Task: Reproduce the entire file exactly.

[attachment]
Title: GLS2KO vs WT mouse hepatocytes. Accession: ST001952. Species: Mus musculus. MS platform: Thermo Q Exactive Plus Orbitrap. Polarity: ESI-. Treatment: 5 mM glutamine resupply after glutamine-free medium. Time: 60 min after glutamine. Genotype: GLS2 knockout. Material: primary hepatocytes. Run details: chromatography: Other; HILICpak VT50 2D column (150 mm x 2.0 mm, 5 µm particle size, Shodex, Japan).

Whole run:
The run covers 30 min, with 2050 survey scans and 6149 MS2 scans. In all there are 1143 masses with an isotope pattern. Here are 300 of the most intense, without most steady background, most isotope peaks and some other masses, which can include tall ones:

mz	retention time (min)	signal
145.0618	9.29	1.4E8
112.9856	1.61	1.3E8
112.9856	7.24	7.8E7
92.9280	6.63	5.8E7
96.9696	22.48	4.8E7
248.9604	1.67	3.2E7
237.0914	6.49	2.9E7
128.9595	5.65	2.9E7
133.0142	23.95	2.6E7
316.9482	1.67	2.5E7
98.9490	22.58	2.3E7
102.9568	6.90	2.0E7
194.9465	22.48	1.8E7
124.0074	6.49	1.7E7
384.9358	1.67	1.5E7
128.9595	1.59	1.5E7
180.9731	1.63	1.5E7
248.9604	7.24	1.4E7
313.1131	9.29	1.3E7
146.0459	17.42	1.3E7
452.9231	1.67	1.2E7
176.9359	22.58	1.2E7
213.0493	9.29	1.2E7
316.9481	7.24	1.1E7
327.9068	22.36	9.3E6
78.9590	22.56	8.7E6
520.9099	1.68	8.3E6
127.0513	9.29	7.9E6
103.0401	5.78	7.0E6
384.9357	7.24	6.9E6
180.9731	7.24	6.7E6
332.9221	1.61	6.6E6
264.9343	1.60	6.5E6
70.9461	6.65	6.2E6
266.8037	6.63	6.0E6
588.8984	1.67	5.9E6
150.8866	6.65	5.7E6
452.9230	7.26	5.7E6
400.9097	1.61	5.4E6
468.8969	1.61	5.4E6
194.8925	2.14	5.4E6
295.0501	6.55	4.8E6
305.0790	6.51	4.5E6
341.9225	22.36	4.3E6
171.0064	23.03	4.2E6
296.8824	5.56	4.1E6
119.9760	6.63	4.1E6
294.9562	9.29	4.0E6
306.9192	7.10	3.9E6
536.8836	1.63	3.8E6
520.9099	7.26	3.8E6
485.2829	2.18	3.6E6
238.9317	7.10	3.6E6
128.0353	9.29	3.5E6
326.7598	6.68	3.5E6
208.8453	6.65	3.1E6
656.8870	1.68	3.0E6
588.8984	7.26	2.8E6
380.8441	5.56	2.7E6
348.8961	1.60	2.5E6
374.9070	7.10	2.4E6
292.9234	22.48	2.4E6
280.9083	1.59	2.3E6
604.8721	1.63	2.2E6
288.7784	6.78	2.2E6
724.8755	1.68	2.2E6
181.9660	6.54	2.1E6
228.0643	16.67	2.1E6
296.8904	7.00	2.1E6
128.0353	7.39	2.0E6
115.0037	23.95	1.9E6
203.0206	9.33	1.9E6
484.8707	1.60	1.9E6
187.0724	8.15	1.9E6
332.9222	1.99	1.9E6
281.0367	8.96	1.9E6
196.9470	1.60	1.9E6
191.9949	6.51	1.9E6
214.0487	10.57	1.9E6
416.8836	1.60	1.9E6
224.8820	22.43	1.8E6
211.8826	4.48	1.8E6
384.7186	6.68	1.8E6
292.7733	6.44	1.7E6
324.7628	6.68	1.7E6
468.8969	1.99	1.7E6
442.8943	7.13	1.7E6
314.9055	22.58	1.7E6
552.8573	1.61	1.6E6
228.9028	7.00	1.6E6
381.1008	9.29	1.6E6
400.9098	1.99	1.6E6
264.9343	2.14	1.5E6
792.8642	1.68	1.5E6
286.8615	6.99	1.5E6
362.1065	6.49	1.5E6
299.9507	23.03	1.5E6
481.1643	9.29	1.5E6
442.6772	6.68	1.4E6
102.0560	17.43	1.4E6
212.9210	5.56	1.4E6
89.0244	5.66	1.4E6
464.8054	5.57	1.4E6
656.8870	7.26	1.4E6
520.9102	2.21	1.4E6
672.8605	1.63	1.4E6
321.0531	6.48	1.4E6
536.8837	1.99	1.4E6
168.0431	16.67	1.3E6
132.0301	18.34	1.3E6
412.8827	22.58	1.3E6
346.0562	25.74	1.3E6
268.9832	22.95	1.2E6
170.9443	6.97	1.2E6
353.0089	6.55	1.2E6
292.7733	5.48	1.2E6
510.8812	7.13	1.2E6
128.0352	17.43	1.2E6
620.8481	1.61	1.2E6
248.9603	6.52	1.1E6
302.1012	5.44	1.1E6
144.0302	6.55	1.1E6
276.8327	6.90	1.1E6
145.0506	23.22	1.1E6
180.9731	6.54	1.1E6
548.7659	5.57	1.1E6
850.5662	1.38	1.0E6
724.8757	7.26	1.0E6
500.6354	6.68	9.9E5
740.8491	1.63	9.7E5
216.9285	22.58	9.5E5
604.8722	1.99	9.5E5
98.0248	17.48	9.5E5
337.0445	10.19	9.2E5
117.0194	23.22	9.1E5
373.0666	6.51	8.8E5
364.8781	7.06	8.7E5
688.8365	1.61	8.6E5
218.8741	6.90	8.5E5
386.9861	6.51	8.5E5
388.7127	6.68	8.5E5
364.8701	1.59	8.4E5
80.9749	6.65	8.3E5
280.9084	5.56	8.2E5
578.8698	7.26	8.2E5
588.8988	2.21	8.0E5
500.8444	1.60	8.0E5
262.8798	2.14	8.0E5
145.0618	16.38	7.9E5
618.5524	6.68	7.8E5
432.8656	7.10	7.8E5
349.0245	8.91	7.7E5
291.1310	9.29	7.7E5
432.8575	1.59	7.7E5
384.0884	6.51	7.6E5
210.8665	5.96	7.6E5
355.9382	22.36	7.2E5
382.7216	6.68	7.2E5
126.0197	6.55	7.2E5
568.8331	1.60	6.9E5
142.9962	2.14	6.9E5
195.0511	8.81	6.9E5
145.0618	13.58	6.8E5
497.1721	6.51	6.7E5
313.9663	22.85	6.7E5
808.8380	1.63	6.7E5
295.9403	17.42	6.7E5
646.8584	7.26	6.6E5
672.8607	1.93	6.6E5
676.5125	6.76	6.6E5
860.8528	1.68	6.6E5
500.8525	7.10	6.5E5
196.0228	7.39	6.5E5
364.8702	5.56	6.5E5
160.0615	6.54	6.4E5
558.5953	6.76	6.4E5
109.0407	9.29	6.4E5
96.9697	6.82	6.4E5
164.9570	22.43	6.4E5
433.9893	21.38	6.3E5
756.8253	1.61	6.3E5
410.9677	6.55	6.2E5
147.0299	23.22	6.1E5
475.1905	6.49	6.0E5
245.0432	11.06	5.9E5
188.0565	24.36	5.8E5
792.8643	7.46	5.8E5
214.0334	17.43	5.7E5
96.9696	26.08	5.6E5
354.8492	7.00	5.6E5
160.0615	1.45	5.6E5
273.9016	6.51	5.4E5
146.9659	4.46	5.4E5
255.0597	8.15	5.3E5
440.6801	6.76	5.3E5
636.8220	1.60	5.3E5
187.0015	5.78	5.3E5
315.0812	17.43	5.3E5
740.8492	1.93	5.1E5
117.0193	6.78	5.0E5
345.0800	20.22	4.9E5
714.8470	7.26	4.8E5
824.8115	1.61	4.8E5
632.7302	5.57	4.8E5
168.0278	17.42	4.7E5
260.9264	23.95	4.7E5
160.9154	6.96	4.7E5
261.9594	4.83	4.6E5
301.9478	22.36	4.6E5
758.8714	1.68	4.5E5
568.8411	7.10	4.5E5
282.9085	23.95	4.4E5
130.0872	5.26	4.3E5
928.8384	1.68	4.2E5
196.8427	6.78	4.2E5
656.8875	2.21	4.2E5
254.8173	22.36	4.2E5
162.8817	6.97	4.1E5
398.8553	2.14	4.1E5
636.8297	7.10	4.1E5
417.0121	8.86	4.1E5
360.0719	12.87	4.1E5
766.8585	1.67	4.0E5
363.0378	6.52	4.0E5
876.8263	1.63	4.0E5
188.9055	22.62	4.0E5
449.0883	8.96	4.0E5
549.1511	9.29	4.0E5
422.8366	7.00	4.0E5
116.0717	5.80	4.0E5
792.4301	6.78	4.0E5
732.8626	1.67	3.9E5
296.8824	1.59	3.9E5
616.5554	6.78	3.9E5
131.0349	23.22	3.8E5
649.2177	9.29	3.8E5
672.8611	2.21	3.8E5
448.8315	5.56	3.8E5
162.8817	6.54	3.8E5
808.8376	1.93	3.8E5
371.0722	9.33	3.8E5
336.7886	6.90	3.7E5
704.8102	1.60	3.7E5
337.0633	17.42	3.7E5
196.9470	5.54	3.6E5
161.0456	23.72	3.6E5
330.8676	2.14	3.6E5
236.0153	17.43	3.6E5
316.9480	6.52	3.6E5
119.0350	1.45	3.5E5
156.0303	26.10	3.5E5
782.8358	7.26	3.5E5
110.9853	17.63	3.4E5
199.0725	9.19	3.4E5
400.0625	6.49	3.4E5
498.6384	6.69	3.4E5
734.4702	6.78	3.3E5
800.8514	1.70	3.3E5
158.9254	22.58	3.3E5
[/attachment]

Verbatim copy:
Title: GLS2KO vs WT mouse hepatocytes. Accession: ST001952. Species: Mus musculus. MS platform: Thermo Q Exactive Plus Orbitrap. Polarity: ESI-. Treatment: 5 mM glutamine resupply after glutamine-free medium. Time: 60 min after glutamine. Genotype: GLS2 knockout. Material: primary hepatocytes. Run details: chromatography: Other; HILICpak VT50 2D column (150 mm x 2.0 mm, 5 µm particle size, Shodex, Japan).

Whole run:
The run covers 30 min, with 2050 survey scans and 6149 MS2 scans. In all there are 1143 masses with an isotope pattern. Here are 300 of the most intense, without most steady background, most isotope peaks and some other masses, which can include tall ones:

mz	retention time (min)	signal
145.0618	9.29	1.4E8
112.9856	1.61	1.3E8
112.9856	7.24	7.8E7
92.9280	6.63	5.8E7
96.9696	22.48	4.8E7
248.9604	1.67	3.2E7
237.0914	6.49	2.9E7
128.9595	5.65	2.9E7
133.0142	23.95	2.6E7
316.9482	1.67	2.5E7
98.9490	22.58	2.3E7
102.9568	6.90	2.0E7
194.9465	22.48	1.8E7
124.0074	6.49	1.7E7
384.9358	1.67	1.5E7
128.9595	1.59	1.5E7
180.9731	1.63	1.5E7
248.9604	7.24	1.4E7
313.1131	9.29	1.3E7
146.0459	17.42	1.3E7
452.9231	1.67	1.2E7
176.9359	22.58	1.2E7
213.0493	9.29	1.2E7
316.9481	7.24	1.1E7
327.9068	22.36	9.3E6
78.9590	22.56	8.7E6
520.9099	1.68	8.3E6
127.0513	9.29	7.9E6
103.0401	5.78	7.0E6
384.9357	7.24	6.9E6
180.9731	7.24	6.7E6
332.9221	1.61	6.6E6
264.9343	1.60	6.5E6
70.9461	6.65	6.2E6
266.8037	6.63	6.0E6
588.8984	1.67	5.9E6
150.8866	6.65	5.7E6
452.9230	7.26	5.7E6
400.9097	1.61	5.4E6
468.8969	1.61	5.4E6
194.8925	2.14	5.4E6
295.0501	6.55	4.8E6
305.0790	6.51	4.5E6
341.9225	22.36	4.3E6
171.0064	23.03	4.2E6
296.8824	5.56	4.1E6
119.9760	6.63	4.1E6
294.9562	9.29	4.0E6
306.9192	7.10	3.9E6
536.8836	1.63	3.8E6
520.9099	7.26	3.8E6
485.2829	2.18	3.6E6
238.9317	7.10	3.6E6
128.0353	9.29	3.5E6
326.7598	6.68	3.5E6
208.8453	6.65	3.1E6
656.8870	1.68	3.0E6
588.8984	7.26	2.8E6
380.8441	5.56	2.7E6
348.8961	1.60	2.5E6
374.9070	7.10	2.4E6
292.9234	22.48	2.4E6
280.9083	1.59	2.3E6
604.8721	1.63	2.2E6
288.7784	6.78	2.2E6
724.8755	1.68	2.2E6
181.9660	6.54	2.1E6
228.0643	16.67	2.1E6
296.8904	7.00	2.1E6
128.0353	7.39	2.0E6
115.0037	23.95	1.9E6
203.0206	9.33	1.9E6
484.8707	1.60	1.9E6
187.0724	8.15	1.9E6
332.9222	1.99	1.9E6
281.0367	8.96	1.9E6
196.9470	1.60	1.9E6
191.9949	6.51	1.9E6
214.0487	10.57	1.9E6
416.8836	1.60	1.9E6
224.8820	22.43	1.8E6
211.8826	4.48	1.8E6
384.7186	6.68	1.8E6
292.7733	6.44	1.7E6
324.7628	6.68	1.7E6
468.8969	1.99	1.7E6
442.8943	7.13	1.7E6
314.9055	22.58	1.7E6
552.8573	1.61	1.6E6
228.9028	7.00	1.6E6
381.1008	9.29	1.6E6
400.9098	1.99	1.6E6
264.9343	2.14	1.5E6
792.8642	1.68	1.5E6
286.8615	6.99	1.5E6
362.1065	6.49	1.5E6
299.9507	23.03	1.5E6
481.1643	9.29	1.5E6
442.6772	6.68	1.4E6
102.0560	17.43	1.4E6
212.9210	5.56	1.4E6
89.0244	5.66	1.4E6
464.8054	5.57	1.4E6
656.8870	7.26	1.4E6
520.9102	2.21	1.4E6
672.8605	1.63	1.4E6
321.0531	6.48	1.4E6
536.8837	1.99	1.4E6
168.0431	16.67	1.3E6
132.0301	18.34	1.3E6
412.8827	22.58	1.3E6
346.0562	25.74	1.3E6
268.9832	22.95	1.2E6
170.9443	6.97	1.2E6
353.0089	6.55	1.2E6
292.7733	5.48	1.2E6
510.8812	7.13	1.2E6
128.0352	17.43	1.2E6
620.8481	1.61	1.2E6
248.9603	6.52	1.1E6
302.1012	5.44	1.1E6
144.0302	6.55	1.1E6
276.8327	6.90	1.1E6
145.0506	23.22	1.1E6
180.9731	6.54	1.1E6
548.7659	5.57	1.1E6
850.5662	1.38	1.0E6
724.8757	7.26	1.0E6
500.6354	6.68	9.9E5
740.8491	1.63	9.7E5
216.9285	22.58	9.5E5
604.8722	1.99	9.5E5
98.0248	17.48	9.5E5
337.0445	10.19	9.2E5
117.0194	23.22	9.1E5
373.0666	6.51	8.8E5
364.8781	7.06	8.7E5
688.8365	1.61	8.6E5
218.8741	6.90	8.5E5
386.9861	6.51	8.5E5
388.7127	6.68	8.5E5
364.8701	1.59	8.4E5
80.9749	6.65	8.3E5
280.9084	5.56	8.2E5
578.8698	7.26	8.2E5
588.8988	2.21	8.0E5
500.8444	1.60	8.0E5
262.8798	2.14	8.0E5
145.0618	16.38	7.9E5
618.5524	6.68	7.8E5
432.8656	7.10	7.8E5
349.0245	8.91	7.7E5
291.1310	9.29	7.7E5
432.8575	1.59	7.7E5
384.0884	6.51	7.6E5
210.8665	5.96	7.6E5
355.9382	22.36	7.2E5
382.7216	6.68	7.2E5
126.0197	6.55	7.2E5
568.8331	1.60	6.9E5
142.9962	2.14	6.9E5
195.0511	8.81	6.9E5
145.0618	13.58	6.8E5
497.1721	6.51	6.7E5
313.9663	22.85	6.7E5
808.8380	1.63	6.7E5
295.9403	17.42	6.7E5
646.8584	7.26	6.6E5
672.8607	1.93	6.6E5
676.5125	6.76	6.6E5
860.8528	1.68	6.6E5
500.8525	7.10	6.5E5
196.0228	7.39	6.5E5
364.8702	5.56	6.5E5
160.0615	6.54	6.4E5
558.5953	6.76	6.4E5
109.0407	9.29	6.4E5
96.9697	6.82	6.4E5
164.9570	22.43	6.4E5
433.9893	21.38	6.3E5
756.8253	1.61	6.3E5
410.9677	6.55	6.2E5
147.0299	23.22	6.1E5
475.1905	6.49	6.0E5
245.0432	11.06	5.9E5
188.0565	24.36	5.8E5
792.8643	7.46	5.8E5
214.0334	17.43	5.7E5
96.9696	26.08	5.6E5
354.8492	7.00	5.6E5
160.0615	1.45	5.6E5
273.9016	6.51	5.4E5
146.9659	4.46	5.4E5
255.0597	8.15	5.3E5
440.6801	6.76	5.3E5
636.8220	1.60	5.3E5
187.0015	5.78	5.3E5
315.0812	17.43	5.3E5
740.8492	1.93	5.1E5
117.0193	6.78	5.0E5
345.0800	20.22	4.9E5
714.8470	7.26	4.8E5
824.8115	1.61	4.8E5
632.7302	5.57	4.8E5
168.0278	17.42	4.7E5
260.9264	23.95	4.7E5
160.9154	6.96	4.7E5
261.9594	4.83	4.6E5
301.9478	22.36	4.6E5
758.8714	1.68	4.5E5
568.8411	7.10	4.5E5
282.9085	23.95	4.4E5
130.0872	5.26	4.3E5
928.8384	1.68	4.2E5
196.8427	6.78	4.2E5
656.8875	2.21	4.2E5
254.8173	22.36	4.2E5
162.8817	6.97	4.1E5
398.8553	2.14	4.1E5
636.8297	7.10	4.1E5
417.0121	8.86	4.1E5
360.0719	12.87	4.1E5
766.8585	1.67	4.0E5
363.0378	6.52	4.0E5
876.8263	1.63	4.0E5
188.9055	22.62	4.0E5
449.0883	8.96	4.0E5
549.1511	9.29	4.0E5
422.8366	7.00	4.0E5
116.0717	5.80	4.0E5
792.4301	6.78	4.0E5
732.8626	1.67	3.9E5
296.8824	1.59	3.9E5
616.5554	6.78	3.9E5
131.0349	23.22	3.8E5
649.2177	9.29	3.8E5
672.8611	2.21	3.8E5
448.8315	5.56	3.8E5
162.8817	6.54	3.8E5
808.8376	1.93	3.8E5
371.0722	9.33	3.8E5
336.7886	6.90	3.7E5
704.8102	1.60	3.7E5
337.0633	17.42	3.7E5
196.9470	5.54	3.6E5
161.0456	23.72	3.6E5
330.8676	2.14	3.6E5
236.0153	17.43	3.6E5
316.9480	6.52	3.6E5
119.0350	1.45	3.5E5
156.0303	26.10	3.5E5
782.8358	7.26	3.5E5
110.9853	17.63	3.4E5
199.0725	9.19	3.4E5
400.0625	6.49	3.4E5
498.6384	6.69	3.4E5
734.4702	6.78	3.3E5
800.8514	1.70	3.3E5
158.9254	22.58	3.3E5